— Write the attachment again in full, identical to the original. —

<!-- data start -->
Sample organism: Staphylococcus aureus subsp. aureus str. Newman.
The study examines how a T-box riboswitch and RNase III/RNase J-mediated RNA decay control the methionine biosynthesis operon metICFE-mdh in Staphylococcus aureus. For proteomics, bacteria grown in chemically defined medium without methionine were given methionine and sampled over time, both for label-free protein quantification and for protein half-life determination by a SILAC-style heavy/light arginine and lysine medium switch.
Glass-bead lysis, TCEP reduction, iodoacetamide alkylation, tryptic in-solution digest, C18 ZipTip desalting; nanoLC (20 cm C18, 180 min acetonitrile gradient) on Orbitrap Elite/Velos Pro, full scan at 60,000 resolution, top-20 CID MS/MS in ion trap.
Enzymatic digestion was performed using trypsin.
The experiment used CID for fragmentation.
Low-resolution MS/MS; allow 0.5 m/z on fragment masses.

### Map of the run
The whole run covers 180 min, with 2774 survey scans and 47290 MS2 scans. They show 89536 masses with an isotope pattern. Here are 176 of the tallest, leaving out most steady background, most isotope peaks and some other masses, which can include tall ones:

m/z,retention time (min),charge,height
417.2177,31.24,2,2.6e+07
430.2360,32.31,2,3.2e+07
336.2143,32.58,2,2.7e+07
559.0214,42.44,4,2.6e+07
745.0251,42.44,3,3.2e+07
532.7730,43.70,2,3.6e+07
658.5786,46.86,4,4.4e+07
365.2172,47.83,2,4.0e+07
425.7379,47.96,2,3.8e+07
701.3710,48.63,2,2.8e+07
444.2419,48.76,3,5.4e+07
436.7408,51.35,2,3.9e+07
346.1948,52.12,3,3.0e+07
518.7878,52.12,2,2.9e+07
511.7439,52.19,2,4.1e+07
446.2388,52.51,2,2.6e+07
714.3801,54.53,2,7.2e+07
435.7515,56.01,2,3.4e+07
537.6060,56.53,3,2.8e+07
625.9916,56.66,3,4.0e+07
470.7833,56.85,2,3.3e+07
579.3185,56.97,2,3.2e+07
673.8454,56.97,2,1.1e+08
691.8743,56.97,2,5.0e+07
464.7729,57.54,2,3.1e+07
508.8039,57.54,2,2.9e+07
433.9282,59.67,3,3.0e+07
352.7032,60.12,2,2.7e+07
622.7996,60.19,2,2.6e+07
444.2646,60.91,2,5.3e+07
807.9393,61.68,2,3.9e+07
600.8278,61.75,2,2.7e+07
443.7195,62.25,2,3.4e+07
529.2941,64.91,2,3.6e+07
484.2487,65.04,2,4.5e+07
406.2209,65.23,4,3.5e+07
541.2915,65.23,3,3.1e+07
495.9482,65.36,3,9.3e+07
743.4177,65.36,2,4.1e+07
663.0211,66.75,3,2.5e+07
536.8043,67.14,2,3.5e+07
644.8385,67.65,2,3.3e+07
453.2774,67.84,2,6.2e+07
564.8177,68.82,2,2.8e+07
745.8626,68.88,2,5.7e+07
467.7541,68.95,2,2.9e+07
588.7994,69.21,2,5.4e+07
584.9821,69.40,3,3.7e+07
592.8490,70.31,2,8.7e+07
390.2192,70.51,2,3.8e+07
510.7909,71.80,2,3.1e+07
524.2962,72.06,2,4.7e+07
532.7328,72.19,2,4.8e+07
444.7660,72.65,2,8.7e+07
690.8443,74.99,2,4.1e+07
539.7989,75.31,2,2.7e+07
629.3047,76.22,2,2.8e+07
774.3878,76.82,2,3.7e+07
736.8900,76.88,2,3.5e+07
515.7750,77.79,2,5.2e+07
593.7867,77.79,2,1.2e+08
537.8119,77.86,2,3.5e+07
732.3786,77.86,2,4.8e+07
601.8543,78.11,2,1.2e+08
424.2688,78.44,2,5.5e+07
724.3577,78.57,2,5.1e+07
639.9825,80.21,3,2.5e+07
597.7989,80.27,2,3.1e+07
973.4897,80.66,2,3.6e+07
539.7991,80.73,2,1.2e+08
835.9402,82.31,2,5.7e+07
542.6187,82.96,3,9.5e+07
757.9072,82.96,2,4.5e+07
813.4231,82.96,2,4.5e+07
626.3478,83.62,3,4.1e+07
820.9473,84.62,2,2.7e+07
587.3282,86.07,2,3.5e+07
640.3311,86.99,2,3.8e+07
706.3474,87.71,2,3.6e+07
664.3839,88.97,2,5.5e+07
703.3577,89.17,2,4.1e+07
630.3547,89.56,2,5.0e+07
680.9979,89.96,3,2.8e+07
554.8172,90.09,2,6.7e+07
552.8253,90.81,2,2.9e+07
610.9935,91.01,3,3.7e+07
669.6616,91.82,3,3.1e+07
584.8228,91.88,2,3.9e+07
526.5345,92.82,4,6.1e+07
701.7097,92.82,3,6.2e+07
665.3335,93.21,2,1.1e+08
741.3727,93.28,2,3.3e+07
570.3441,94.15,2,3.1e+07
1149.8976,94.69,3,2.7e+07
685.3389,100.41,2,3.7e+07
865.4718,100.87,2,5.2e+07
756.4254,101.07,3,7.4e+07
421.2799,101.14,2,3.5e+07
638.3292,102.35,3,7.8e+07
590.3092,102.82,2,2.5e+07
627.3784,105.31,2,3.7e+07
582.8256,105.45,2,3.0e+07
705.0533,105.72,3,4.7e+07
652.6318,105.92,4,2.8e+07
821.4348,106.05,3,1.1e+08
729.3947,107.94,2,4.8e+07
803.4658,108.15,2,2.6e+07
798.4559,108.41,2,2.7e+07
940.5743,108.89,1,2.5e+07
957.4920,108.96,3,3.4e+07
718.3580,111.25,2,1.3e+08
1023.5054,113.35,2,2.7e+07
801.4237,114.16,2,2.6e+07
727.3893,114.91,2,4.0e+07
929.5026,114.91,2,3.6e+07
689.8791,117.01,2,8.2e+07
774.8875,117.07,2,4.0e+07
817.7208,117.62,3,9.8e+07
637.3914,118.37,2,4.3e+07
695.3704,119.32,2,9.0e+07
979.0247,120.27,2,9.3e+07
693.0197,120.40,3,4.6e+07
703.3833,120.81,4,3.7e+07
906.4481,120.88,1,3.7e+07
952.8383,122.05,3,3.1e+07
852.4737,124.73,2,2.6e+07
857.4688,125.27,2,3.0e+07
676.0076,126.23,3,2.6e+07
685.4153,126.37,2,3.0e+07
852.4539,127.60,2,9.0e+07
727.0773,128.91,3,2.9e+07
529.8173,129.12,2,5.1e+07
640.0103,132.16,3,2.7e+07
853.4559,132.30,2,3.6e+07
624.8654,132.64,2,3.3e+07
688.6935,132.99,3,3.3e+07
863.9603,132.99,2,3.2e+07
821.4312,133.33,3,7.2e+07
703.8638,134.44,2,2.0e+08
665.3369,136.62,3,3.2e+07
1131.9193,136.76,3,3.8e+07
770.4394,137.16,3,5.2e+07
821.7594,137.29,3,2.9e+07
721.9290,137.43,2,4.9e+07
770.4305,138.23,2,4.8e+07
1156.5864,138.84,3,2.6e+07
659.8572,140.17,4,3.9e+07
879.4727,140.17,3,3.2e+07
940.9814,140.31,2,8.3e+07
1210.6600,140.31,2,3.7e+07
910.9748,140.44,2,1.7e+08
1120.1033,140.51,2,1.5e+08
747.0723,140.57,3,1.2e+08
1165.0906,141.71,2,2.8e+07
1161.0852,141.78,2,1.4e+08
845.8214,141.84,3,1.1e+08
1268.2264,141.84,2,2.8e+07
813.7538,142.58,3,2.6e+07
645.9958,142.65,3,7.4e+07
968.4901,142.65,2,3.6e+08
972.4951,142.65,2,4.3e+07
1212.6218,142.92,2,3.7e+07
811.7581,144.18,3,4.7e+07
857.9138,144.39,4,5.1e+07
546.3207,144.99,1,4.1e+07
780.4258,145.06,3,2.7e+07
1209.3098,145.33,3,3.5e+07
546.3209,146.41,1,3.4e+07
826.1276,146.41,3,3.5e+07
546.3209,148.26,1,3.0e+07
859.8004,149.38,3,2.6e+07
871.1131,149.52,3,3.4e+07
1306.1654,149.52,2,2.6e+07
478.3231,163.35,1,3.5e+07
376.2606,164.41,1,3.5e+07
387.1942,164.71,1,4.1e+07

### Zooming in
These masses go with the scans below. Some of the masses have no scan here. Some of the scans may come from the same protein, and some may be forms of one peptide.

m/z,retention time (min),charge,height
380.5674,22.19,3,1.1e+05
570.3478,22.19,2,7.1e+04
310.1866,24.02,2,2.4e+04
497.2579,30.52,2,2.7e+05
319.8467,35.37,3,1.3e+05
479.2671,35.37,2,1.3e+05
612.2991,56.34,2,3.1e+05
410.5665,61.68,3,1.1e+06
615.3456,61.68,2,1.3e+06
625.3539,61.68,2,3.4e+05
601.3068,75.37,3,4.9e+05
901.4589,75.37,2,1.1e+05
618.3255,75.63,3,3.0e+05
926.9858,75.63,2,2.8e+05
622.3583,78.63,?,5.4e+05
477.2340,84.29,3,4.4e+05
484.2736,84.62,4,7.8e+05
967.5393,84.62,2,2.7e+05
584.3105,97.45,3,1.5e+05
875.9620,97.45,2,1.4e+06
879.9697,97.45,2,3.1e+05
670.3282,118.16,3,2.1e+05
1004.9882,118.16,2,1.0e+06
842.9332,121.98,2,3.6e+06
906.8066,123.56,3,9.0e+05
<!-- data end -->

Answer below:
Sample organism: Staphylococcus aureus subsp. aureus str. Newman.
The study examines how a T-box riboswitch and RNase III/RNase J-mediated RNA decay control the methionine biosynthesis operon metICFE-mdh in Staphylococcus aureus. For proteomics, bacteria grown in chemically defined medium without methionine were given methionine and sampled over time, both for label-free protein quantification and for protein half-life determination by a SILAC-style heavy/light arginine and lysine medium switch.
Glass-bead lysis, TCEP reduction, iodoacetamide alkylation, tryptic in-solution digest, C18 ZipTip desalting; nanoLC (20 cm C18, 180 min acetonitrile gradient) on Orbitrap Elite/Velos Pro, full scan at 60,000 resolution, top-20 CID MS/MS in ion trap.
Enzymatic digestion was performed using trypsin.
The experiment used CID for fragmentation.
Low-resolution MS/MS; allow 0.5 m/z on fragment masses.

### Map of the run
The whole run covers 180 min, with 2774 survey scans and 47290 MS2 scans. They show 89536 masses with an isotope pattern. Here are 176 of the tallest, leaving out most steady background, most isotope peaks and some other masses, which can include tall ones:

m/z,retention time (min),charge,height
417.2177,31.24,2,2.6e+07
430.2360,32.31,2,3.2e+07
336.2143,32.58,2,2.7e+07
559.0214,42.44,4,2.6e+07
745.0251,42.44,3,3.2e+07
532.7730,43.70,2,3.6e+07
658.5786,46.86,4,4.4e+07
365.2172,47.83,2,4.0e+07
425.7379,47.96,2,3.8e+07
701.3710,48.63,2,2.8e+07
444.2419,48.76,3,5.4e+07
436.7408,51.35,2,3.9e+07
346.1948,52.12,3,3.0e+07
518.7878,52.12,2,2.9e+07
511.7439,52.19,2,4.1e+07
446.2388,52.51,2,2.6e+07
714.3801,54.53,2,7.2e+07
435.7515,56.01,2,3.4e+07
537.6060,56.53,3,2.8e+07
625.9916,56.66,3,4.0e+07
470.7833,56.85,2,3.3e+07
579.3185,56.97,2,3.2e+07
673.8454,56.97,2,1.1e+08
691.8743,56.97,2,5.0e+07
464.7729,57.54,2,3.1e+07
508.8039,57.54,2,2.9e+07
433.9282,59.67,3,3.0e+07
352.7032,60.12,2,2.7e+07
622.7996,60.19,2,2.6e+07
444.2646,60.91,2,5.3e+07
807.9393,61.68,2,3.9e+07
600.8278,61.75,2,2.7e+07
443.7195,62.25,2,3.4e+07
529.2941,64.91,2,3.6e+07
484.2487,65.04,2,4.5e+07
406.2209,65.23,4,3.5e+07
541.2915,65.23,3,3.1e+07
495.9482,65.36,3,9.3e+07
743.4177,65.36,2,4.1e+07
663.0211,66.75,3,2.5e+07
536.8043,67.14,2,3.5e+07
644.8385,67.65,2,3.3e+07
453.2774,67.84,2,6.2e+07
564.8177,68.82,2,2.8e+07
745.8626,68.88,2,5.7e+07
467.7541,68.95,2,2.9e+07
588.7994,69.21,2,5.4e+07
584.9821,69.40,3,3.7e+07
592.8490,70.31,2,8.7e+07
390.2192,70.51,2,3.8e+07
510.7909,71.80,2,3.1e+07
524.2962,72.06,2,4.7e+07
532.7328,72.19,2,4.8e+07
444.7660,72.65,2,8.7e+07
690.8443,74.99,2,4.1e+07
539.7989,75.31,2,2.7e+07
629.3047,76.22,2,2.8e+07
774.3878,76.82,2,3.7e+07
736.8900,76.88,2,3.5e+07
515.7750,77.79,2,5.2e+07
593.7867,77.79,2,1.2e+08
537.8119,77.86,2,3.5e+07
732.3786,77.86,2,4.8e+07
601.8543,78.11,2,1.2e+08
424.2688,78.44,2,5.5e+07
724.3577,78.57,2,5.1e+07
639.9825,80.21,3,2.5e+07
597.7989,80.27,2,3.1e+07
973.4897,80.66,2,3.6e+07
539.7991,80.73,2,1.2e+08
835.9402,82.31,2,5.7e+07
542.6187,82.96,3,9.5e+07
757.9072,82.96,2,4.5e+07
813.4231,82.96,2,4.5e+07
626.3478,83.62,3,4.1e+07
820.9473,84.62,2,2.7e+07
587.3282,86.07,2,3.5e+07
640.3311,86.99,2,3.8e+07
706.3474,87.71,2,3.6e+07
664.3839,88.97,2,5.5e+07
703.3577,89.17,2,4.1e+07
630.3547,89.56,2,5.0e+07
680.9979,89.96,3,2.8e+07
554.8172,90.09,2,6.7e+07
552.8253,90.81,2,2.9e+07
610.9935,91.01,3,3.7e+07
669.6616,91.82,3,3.1e+07
584.8228,91.88,2,3.9e+07
526.5345,92.82,4,6.1e+07
701.7097,92.82,3,6.2e+07
665.3335,93.21,2,1.1e+08
741.3727,93.28,2,3.3e+07
570.3441,94.15,2,3.1e+07
1149.8976,94.69,3,2.7e+07
685.3389,100.41,2,3.7e+07
865.4718,100.87,2,5.2e+07
756.4254,101.07,3,7.4e+07
421.2799,101.14,2,3.5e+07
638.3292,102.35,3,7.8e+07
590.3092,102.82,2,2.5e+07
627.3784,105.31,2,3.7e+07
582.8256,105.45,2,3.0e+07
705.0533,105.72,3,4.7e+07
652.6318,105.92,4,2.8e+07
821.4348,106.05,3,1.1e+08
729.3947,107.94,2,4.8e+07
803.4658,108.15,2,2.6e+07
798.4559,108.41,2,2.7e+07
940.5743,108.89,1,2.5e+07
957.4920,108.96,3,3.4e+07
718.3580,111.25,2,1.3e+08
1023.5054,113.35,2,2.7e+07
801.4237,114.16,2,2.6e+07
727.3893,114.91,2,4.0e+07
929.5026,114.91,2,3.6e+07
689.8791,117.01,2,8.2e+07
774.8875,117.07,2,4.0e+07
817.7208,117.62,3,9.8e+07
637.3914,118.37,2,4.3e+07
695.3704,119.32,2,9.0e+07
979.0247,120.27,2,9.3e+07
693.0197,120.40,3,4.6e+07
703.3833,120.81,4,3.7e+07
906.4481,120.88,1,3.7e+07
952.8383,122.05,3,3.1e+07
852.4737,124.73,2,2.6e+07
857.4688,125.27,2,3.0e+07
676.0076,126.23,3,2.6e+07
685.4153,126.37,2,3.0e+07
852.4539,127.60,2,9.0e+07
727.0773,128.91,3,2.9e+07
529.8173,129.12,2,5.1e+07
640.0103,132.16,3,2.7e+07
853.4559,132.30,2,3.6e+07
624.8654,132.64,2,3.3e+07
688.6935,132.99,3,3.3e+07
863.9603,132.99,2,3.2e+07
821.4312,133.33,3,7.2e+07
703.8638,134.44,2,2.0e+08
665.3369,136.62,3,3.2e+07
1131.9193,136.76,3,3.8e+07
770.4394,137.16,3,5.2e+07
821.7594,137.29,3,2.9e+07
721.9290,137.43,2,4.9e+07
770.4305,138.23,2,4.8e+07
1156.5864,138.84,3,2.6e+07
659.8572,140.17,4,3.9e+07
879.4727,140.17,3,3.2e+07
940.9814,140.31,2,8.3e+07
1210.6600,140.31,2,3.7e+07
910.9748,140.44,2,1.7e+08
1120.1033,140.51,2,1.5e+08
747.0723,140.57,3,1.2e+08
1165.0906,141.71,2,2.8e+07
1161.0852,141.78,2,1.4e+08
845.8214,141.84,3,1.1e+08
1268.2264,141.84,2,2.8e+07
813.7538,142.58,3,2.6e+07
645.9958,142.65,3,7.4e+07
968.4901,142.65,2,3.6e+08
972.4951,142.65,2,4.3e+07
1212.6218,142.92,2,3.7e+07
811.7581,144.18,3,4.7e+07
857.9138,144.39,4,5.1e+07
546.3207,144.99,1,4.1e+07
780.4258,145.06,3,2.7e+07
1209.3098,145.33,3,3.5e+07
546.3209,146.41,1,3.4e+07
826.1276,146.41,3,3.5e+07
546.3209,148.26,1,3.0e+07
859.8004,149.38,3,2.6e+07
871.1131,149.52,3,3.4e+07
1306.1654,149.52,2,2.6e+07
478.3231,163.35,1,3.5e+07
376.2606,164.41,1,3.5e+07
387.1942,164.71,1,4.1e+07

### Zooming in
These masses go with the scans below. Some of the masses have no scan here. Some of the scans may come from the same protein, and some may be forms of one peptide.

m/z,retention time (min),charge,height
380.5674,22.19,3,1.1e+05
570.3478,22.19,2,7.1e+04
310.1866,24.02,2,2.4e+04
497.2579,30.52,2,2.7e+05
319.8467,35.37,3,1.3e+05
479.2671,35.37,2,1.3e+05
612.2991,56.34,2,3.1e+05
410.5665,61.68,3,1.1e+06
615.3456,61.68,2,1.3e+06
625.3539,61.68,2,3.4e+05
601.3068,75.37,3,4.9e+05
901.4589,75.37,2,1.1e+05
618.3255,75.63,3,3.0e+05
926.9858,75.63,2,2.8e+05
622.3583,78.63,?,5.4e+05
477.2340,84.29,3,4.4e+05
484.2736,84.62,4,7.8e+05
967.5393,84.62,2,2.7e+05
584.3105,97.45,3,1.5e+05
875.9620,97.45,2,1.4e+06
879.9697,97.45,2,3.1e+05
670.3282,118.16,3,2.1e+05
1004.9882,118.16,2,1.0e+06
842.9332,121.98,2,3.6e+06
906.8066,123.56,3,9.0e+05